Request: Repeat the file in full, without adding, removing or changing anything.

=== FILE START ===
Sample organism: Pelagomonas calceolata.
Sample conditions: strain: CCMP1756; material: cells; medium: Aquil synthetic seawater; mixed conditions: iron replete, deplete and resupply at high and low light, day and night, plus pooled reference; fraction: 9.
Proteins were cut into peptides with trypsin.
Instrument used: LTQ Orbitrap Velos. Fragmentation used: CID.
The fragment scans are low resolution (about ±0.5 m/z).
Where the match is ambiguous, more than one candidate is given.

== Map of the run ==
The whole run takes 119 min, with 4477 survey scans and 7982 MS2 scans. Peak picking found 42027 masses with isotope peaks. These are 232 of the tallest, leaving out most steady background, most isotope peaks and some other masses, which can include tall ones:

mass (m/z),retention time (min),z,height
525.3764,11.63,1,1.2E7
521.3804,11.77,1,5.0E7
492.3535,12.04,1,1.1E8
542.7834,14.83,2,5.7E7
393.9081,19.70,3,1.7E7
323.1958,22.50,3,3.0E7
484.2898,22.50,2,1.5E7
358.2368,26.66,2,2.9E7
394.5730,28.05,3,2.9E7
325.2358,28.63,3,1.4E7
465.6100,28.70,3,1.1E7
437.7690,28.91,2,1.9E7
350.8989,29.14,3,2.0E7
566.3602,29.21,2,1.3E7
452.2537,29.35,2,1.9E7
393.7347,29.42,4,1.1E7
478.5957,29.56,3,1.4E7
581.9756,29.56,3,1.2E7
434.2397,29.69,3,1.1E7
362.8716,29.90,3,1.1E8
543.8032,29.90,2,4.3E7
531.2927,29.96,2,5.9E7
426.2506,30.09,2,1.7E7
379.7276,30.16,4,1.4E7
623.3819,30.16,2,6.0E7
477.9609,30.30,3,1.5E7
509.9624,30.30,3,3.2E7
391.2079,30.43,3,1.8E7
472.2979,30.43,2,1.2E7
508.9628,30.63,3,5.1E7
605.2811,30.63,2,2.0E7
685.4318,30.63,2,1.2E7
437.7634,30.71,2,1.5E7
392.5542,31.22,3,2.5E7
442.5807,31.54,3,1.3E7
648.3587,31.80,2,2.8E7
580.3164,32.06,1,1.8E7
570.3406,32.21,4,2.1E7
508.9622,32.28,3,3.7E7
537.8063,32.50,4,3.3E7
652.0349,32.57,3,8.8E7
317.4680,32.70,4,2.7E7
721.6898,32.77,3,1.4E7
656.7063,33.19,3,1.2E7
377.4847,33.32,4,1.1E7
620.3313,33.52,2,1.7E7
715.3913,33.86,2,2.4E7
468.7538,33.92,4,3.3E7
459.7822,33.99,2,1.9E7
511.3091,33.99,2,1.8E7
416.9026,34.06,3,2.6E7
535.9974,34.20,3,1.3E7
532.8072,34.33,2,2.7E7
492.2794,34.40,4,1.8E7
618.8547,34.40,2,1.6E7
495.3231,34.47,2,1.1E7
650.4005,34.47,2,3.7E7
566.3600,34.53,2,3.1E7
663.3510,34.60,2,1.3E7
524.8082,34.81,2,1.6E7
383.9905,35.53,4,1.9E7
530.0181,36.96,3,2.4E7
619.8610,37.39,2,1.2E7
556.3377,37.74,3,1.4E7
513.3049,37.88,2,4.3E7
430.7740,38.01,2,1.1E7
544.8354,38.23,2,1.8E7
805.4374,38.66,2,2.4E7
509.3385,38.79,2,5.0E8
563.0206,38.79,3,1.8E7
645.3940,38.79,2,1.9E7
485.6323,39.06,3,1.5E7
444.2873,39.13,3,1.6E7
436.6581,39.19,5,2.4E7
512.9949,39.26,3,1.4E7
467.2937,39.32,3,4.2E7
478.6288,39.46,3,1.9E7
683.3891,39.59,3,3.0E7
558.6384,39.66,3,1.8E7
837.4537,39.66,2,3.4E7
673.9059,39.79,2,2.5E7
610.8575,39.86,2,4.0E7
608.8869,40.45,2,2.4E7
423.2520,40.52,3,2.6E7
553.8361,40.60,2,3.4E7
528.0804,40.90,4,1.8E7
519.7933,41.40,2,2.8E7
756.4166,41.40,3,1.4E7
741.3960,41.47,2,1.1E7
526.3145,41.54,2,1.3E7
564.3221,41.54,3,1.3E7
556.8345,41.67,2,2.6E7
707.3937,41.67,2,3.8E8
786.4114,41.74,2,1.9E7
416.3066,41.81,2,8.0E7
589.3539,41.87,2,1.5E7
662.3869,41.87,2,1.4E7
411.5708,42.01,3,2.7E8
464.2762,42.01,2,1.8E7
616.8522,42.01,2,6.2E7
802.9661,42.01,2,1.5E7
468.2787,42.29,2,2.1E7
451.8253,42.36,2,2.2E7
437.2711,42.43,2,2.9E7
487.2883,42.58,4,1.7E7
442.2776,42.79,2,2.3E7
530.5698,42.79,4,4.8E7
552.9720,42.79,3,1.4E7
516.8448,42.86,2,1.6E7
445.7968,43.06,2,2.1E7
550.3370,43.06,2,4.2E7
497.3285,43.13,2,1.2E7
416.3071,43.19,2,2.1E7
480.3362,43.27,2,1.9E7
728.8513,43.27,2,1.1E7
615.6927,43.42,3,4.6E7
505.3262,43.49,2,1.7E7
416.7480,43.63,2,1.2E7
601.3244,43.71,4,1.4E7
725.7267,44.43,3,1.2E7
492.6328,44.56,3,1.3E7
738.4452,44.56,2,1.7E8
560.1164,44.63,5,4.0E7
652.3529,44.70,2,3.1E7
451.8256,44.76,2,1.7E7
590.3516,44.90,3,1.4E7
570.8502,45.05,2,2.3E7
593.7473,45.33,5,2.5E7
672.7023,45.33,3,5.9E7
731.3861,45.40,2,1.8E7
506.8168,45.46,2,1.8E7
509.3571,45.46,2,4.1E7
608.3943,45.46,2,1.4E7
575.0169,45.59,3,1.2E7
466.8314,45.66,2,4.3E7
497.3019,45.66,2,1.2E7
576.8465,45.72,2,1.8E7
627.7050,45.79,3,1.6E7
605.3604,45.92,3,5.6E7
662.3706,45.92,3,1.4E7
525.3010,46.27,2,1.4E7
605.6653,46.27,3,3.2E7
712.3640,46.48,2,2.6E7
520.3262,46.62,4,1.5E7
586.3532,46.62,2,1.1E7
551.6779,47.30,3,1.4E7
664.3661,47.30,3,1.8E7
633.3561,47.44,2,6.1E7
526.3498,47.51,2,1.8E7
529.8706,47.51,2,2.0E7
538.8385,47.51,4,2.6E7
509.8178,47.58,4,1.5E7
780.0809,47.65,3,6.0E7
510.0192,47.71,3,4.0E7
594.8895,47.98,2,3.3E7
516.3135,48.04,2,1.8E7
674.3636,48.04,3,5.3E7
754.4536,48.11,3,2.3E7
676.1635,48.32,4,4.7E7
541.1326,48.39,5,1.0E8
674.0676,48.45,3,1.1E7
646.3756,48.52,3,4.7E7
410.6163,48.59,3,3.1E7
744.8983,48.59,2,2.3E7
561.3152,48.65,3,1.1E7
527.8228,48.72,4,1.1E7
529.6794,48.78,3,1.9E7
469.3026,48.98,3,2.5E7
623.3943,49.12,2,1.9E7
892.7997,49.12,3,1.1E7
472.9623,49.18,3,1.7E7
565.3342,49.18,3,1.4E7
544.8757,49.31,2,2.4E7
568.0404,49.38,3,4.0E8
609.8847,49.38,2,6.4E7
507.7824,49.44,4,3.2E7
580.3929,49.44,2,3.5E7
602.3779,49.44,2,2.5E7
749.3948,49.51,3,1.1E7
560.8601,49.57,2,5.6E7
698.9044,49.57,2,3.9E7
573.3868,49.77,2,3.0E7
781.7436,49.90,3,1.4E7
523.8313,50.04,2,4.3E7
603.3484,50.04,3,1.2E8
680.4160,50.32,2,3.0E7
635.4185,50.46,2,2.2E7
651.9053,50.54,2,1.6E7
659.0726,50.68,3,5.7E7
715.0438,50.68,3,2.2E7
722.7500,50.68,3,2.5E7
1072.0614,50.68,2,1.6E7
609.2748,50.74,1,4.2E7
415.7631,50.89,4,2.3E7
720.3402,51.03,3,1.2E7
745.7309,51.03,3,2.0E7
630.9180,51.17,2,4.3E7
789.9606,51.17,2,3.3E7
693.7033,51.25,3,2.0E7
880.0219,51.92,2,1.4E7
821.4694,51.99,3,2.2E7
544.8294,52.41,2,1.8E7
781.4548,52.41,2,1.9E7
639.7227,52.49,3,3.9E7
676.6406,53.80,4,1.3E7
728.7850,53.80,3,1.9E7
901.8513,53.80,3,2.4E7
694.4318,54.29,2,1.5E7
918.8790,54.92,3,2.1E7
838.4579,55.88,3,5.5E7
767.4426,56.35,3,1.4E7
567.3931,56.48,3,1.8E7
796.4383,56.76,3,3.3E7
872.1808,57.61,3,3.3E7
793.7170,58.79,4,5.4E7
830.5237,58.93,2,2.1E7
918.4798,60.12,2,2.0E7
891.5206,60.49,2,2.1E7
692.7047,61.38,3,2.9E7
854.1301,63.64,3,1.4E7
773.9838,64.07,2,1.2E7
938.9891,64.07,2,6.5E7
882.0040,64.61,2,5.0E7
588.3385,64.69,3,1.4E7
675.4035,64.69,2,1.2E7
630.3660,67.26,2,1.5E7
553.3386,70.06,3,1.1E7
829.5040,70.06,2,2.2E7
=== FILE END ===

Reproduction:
Sample organism: Pelagomonas calceolata.
Sample conditions: strain: CCMP1756; material: cells; medium: Aquil synthetic seawater; mixed conditions: iron replete, deplete and resupply at high and low light, day and night, plus pooled reference; fraction: 9.
Proteins were cut into peptides with trypsin.
Instrument used: LTQ Orbitrap Velos. Fragmentation used: CID.
The fragment scans are low resolution (about ±0.5 m/z).
Where the match is ambiguous, more than one candidate is given.

== Map of the run ==
The whole run takes 119 min, with 4477 survey scans and 7982 MS2 scans. Peak picking found 42027 masses with isotope peaks. These are 232 of the tallest, leaving out most steady background, most isotope peaks and some other masses, which can include tall ones:

mass (m/z),retention time (min),z,height
525.3764,11.63,1,1.2E7
521.3804,11.77,1,5.0E7
492.3535,12.04,1,1.1E8
542.7834,14.83,2,5.7E7
393.9081,19.70,3,1.7E7
323.1958,22.50,3,3.0E7
484.2898,22.50,2,1.5E7
358.2368,26.66,2,2.9E7
394.5730,28.05,3,2.9E7
325.2358,28.63,3,1.4E7
465.6100,28.70,3,1.1E7
437.7690,28.91,2,1.9E7
350.8989,29.14,3,2.0E7
566.3602,29.21,2,1.3E7
452.2537,29.35,2,1.9E7
393.7347,29.42,4,1.1E7
478.5957,29.56,3,1.4E7
581.9756,29.56,3,1.2E7
434.2397,29.69,3,1.1E7
362.8716,29.90,3,1.1E8
543.8032,29.90,2,4.3E7
531.2927,29.96,2,5.9E7
426.2506,30.09,2,1.7E7
379.7276,30.16,4,1.4E7
623.3819,30.16,2,6.0E7
477.9609,30.30,3,1.5E7
509.9624,30.30,3,3.2E7
391.2079,30.43,3,1.8E7
472.2979,30.43,2,1.2E7
508.9628,30.63,3,5.1E7
605.2811,30.63,2,2.0E7
685.4318,30.63,2,1.2E7
437.7634,30.71,2,1.5E7
392.5542,31.22,3,2.5E7
442.5807,31.54,3,1.3E7
648.3587,31.80,2,2.8E7
580.3164,32.06,1,1.8E7
570.3406,32.21,4,2.1E7
508.9622,32.28,3,3.7E7
537.8063,32.50,4,3.3E7
652.0349,32.57,3,8.8E7
317.4680,32.70,4,2.7E7
721.6898,32.77,3,1.4E7
656.7063,33.19,3,1.2E7
377.4847,33.32,4,1.1E7
620.3313,33.52,2,1.7E7
715.3913,33.86,2,2.4E7
468.7538,33.92,4,3.3E7
459.7822,33.99,2,1.9E7
511.3091,33.99,2,1.8E7
416.9026,34.06,3,2.6E7
535.9974,34.20,3,1.3E7
532.8072,34.33,2,2.7E7
492.2794,34.40,4,1.8E7
618.8547,34.40,2,1.6E7
495.3231,34.47,2,1.1E7
650.4005,34.47,2,3.7E7
566.3600,34.53,2,3.1E7
663.3510,34.60,2,1.3E7
524.8082,34.81,2,1.6E7
383.9905,35.53,4,1.9E7
530.0181,36.96,3,2.4E7
619.8610,37.39,2,1.2E7
556.3377,37.74,3,1.4E7
513.3049,37.88,2,4.3E7
430.7740,38.01,2,1.1E7
544.8354,38.23,2,1.8E7
805.4374,38.66,2,2.4E7
509.3385,38.79,2,5.0E8
563.0206,38.79,3,1.8E7
645.3940,38.79,2,1.9E7
485.6323,39.06,3,1.5E7
444.2873,39.13,3,1.6E7
436.6581,39.19,5,2.4E7
512.9949,39.26,3,1.4E7
467.2937,39.32,3,4.2E7
478.6288,39.46,3,1.9E7
683.3891,39.59,3,3.0E7
558.6384,39.66,3,1.8E7
837.4537,39.66,2,3.4E7
673.9059,39.79,2,2.5E7
610.8575,39.86,2,4.0E7
608.8869,40.45,2,2.4E7
423.2520,40.52,3,2.6E7
553.8361,40.60,2,3.4E7
528.0804,40.90,4,1.8E7
519.7933,41.40,2,2.8E7
756.4166,41.40,3,1.4E7
741.3960,41.47,2,1.1E7
526.3145,41.54,2,1.3E7
564.3221,41.54,3,1.3E7
556.8345,41.67,2,2.6E7
707.3937,41.67,2,3.8E8
786.4114,41.74,2,1.9E7
416.3066,41.81,2,8.0E7
589.3539,41.87,2,1.5E7
662.3869,41.87,2,1.4E7
411.5708,42.01,3,2.7E8
464.2762,42.01,2,1.8E7
616.8522,42.01,2,6.2E7
802.9661,42.01,2,1.5E7
468.2787,42.29,2,2.1E7
451.8253,42.36,2,2.2E7
437.2711,42.43,2,2.9E7
487.2883,42.58,4,1.7E7
442.2776,42.79,2,2.3E7
530.5698,42.79,4,4.8E7
552.9720,42.79,3,1.4E7
516.8448,42.86,2,1.6E7
445.7968,43.06,2,2.1E7
550.3370,43.06,2,4.2E7
497.3285,43.13,2,1.2E7
416.3071,43.19,2,2.1E7
480.3362,43.27,2,1.9E7
728.8513,43.27,2,1.1E7
615.6927,43.42,3,4.6E7
505.3262,43.49,2,1.7E7
416.7480,43.63,2,1.2E7
601.3244,43.71,4,1.4E7
725.7267,44.43,3,1.2E7
492.6328,44.56,3,1.3E7
738.4452,44.56,2,1.7E8
560.1164,44.63,5,4.0E7
652.3529,44.70,2,3.1E7
451.8256,44.76,2,1.7E7
590.3516,44.90,3,1.4E7
570.8502,45.05,2,2.3E7
593.7473,45.33,5,2.5E7
672.7023,45.33,3,5.9E7
731.3861,45.40,2,1.8E7
506.8168,45.46,2,1.8E7
509.3571,45.46,2,4.1E7
608.3943,45.46,2,1.4E7
575.0169,45.59,3,1.2E7
466.8314,45.66,2,4.3E7
497.3019,45.66,2,1.2E7
576.8465,45.72,2,1.8E7
627.7050,45.79,3,1.6E7
605.3604,45.92,3,5.6E7
662.3706,45.92,3,1.4E7
525.3010,46.27,2,1.4E7
605.6653,46.27,3,3.2E7
712.3640,46.48,2,2.6E7
520.3262,46.62,4,1.5E7
586.3532,46.62,2,1.1E7
551.6779,47.30,3,1.4E7
664.3661,47.30,3,1.8E7
633.3561,47.44,2,6.1E7
526.3498,47.51,2,1.8E7
529.8706,47.51,2,2.0E7
538.8385,47.51,4,2.6E7
509.8178,47.58,4,1.5E7
780.0809,47.65,3,6.0E7
510.0192,47.71,3,4.0E7
594.8895,47.98,2,3.3E7
516.3135,48.04,2,1.8E7
674.3636,48.04,3,5.3E7
754.4536,48.11,3,2.3E7
676.1635,48.32,4,4.7E7
541.1326,48.39,5,1.0E8
674.0676,48.45,3,1.1E7
646.3756,48.52,3,4.7E7
410.6163,48.59,3,3.1E7
744.8983,48.59,2,2.3E7
561.3152,48.65,3,1.1E7
527.8228,48.72,4,1.1E7
529.6794,48.78,3,1.9E7
469.3026,48.98,3,2.5E7
623.3943,49.12,2,1.9E7
892.7997,49.12,3,1.1E7
472.9623,49.18,3,1.7E7
565.3342,49.18,3,1.4E7
544.8757,49.31,2,2.4E7
568.0404,49.38,3,4.0E8
609.8847,49.38,2,6.4E7
507.7824,49.44,4,3.2E7
580.3929,49.44,2,3.5E7
602.3779,49.44,2,2.5E7
749.3948,49.51,3,1.1E7
560.8601,49.57,2,5.6E7
698.9044,49.57,2,3.9E7
573.3868,49.77,2,3.0E7
781.7436,49.90,3,1.4E7
523.8313,50.04,2,4.3E7
603.3484,50.04,3,1.2E8
680.4160,50.32,2,3.0E7
635.4185,50.46,2,2.2E7
651.9053,50.54,2,1.6E7
659.0726,50.68,3,5.7E7
715.0438,50.68,3,2.2E7
722.7500,50.68,3,2.5E7
1072.0614,50.68,2,1.6E7
609.2748,50.74,1,4.2E7
415.7631,50.89,4,2.3E7
720.3402,51.03,3,1.2E7
745.7309,51.03,3,2.0E7
630.9180,51.17,2,4.3E7
789.9606,51.17,2,3.3E7
693.7033,51.25,3,2.0E7
880.0219,51.92,2,1.4E7
821.4694,51.99,3,2.2E7
544.8294,52.41,2,1.8E7
781.4548,52.41,2,1.9E7
639.7227,52.49,3,3.9E7
676.6406,53.80,4,1.3E7
728.7850,53.80,3,1.9E7
901.8513,53.80,3,2.4E7
694.4318,54.29,2,1.5E7
918.8790,54.92,3,2.1E7
838.4579,55.88,3,5.5E7
767.4426,56.35,3,1.4E7
567.3931,56.48,3,1.8E7
796.4383,56.76,3,3.3E7
872.1808,57.61,3,3.3E7
793.7170,58.79,4,5.4E7
830.5237,58.93,2,2.1E7
918.4798,60.12,2,2.0E7
891.5206,60.49,2,2.1E7
692.7047,61.38,3,2.9E7
854.1301,63.64,3,1.4E7
773.9838,64.07,2,1.2E7
938.9891,64.07,2,6.5E7
882.0040,64.61,2,5.0E7
588.3385,64.69,3,1.4E7
675.4035,64.69,2,1.2E7
630.3660,67.26,2,1.5E7
553.3386,70.06,3,1.1E7
829.5040,70.06,2,2.2E7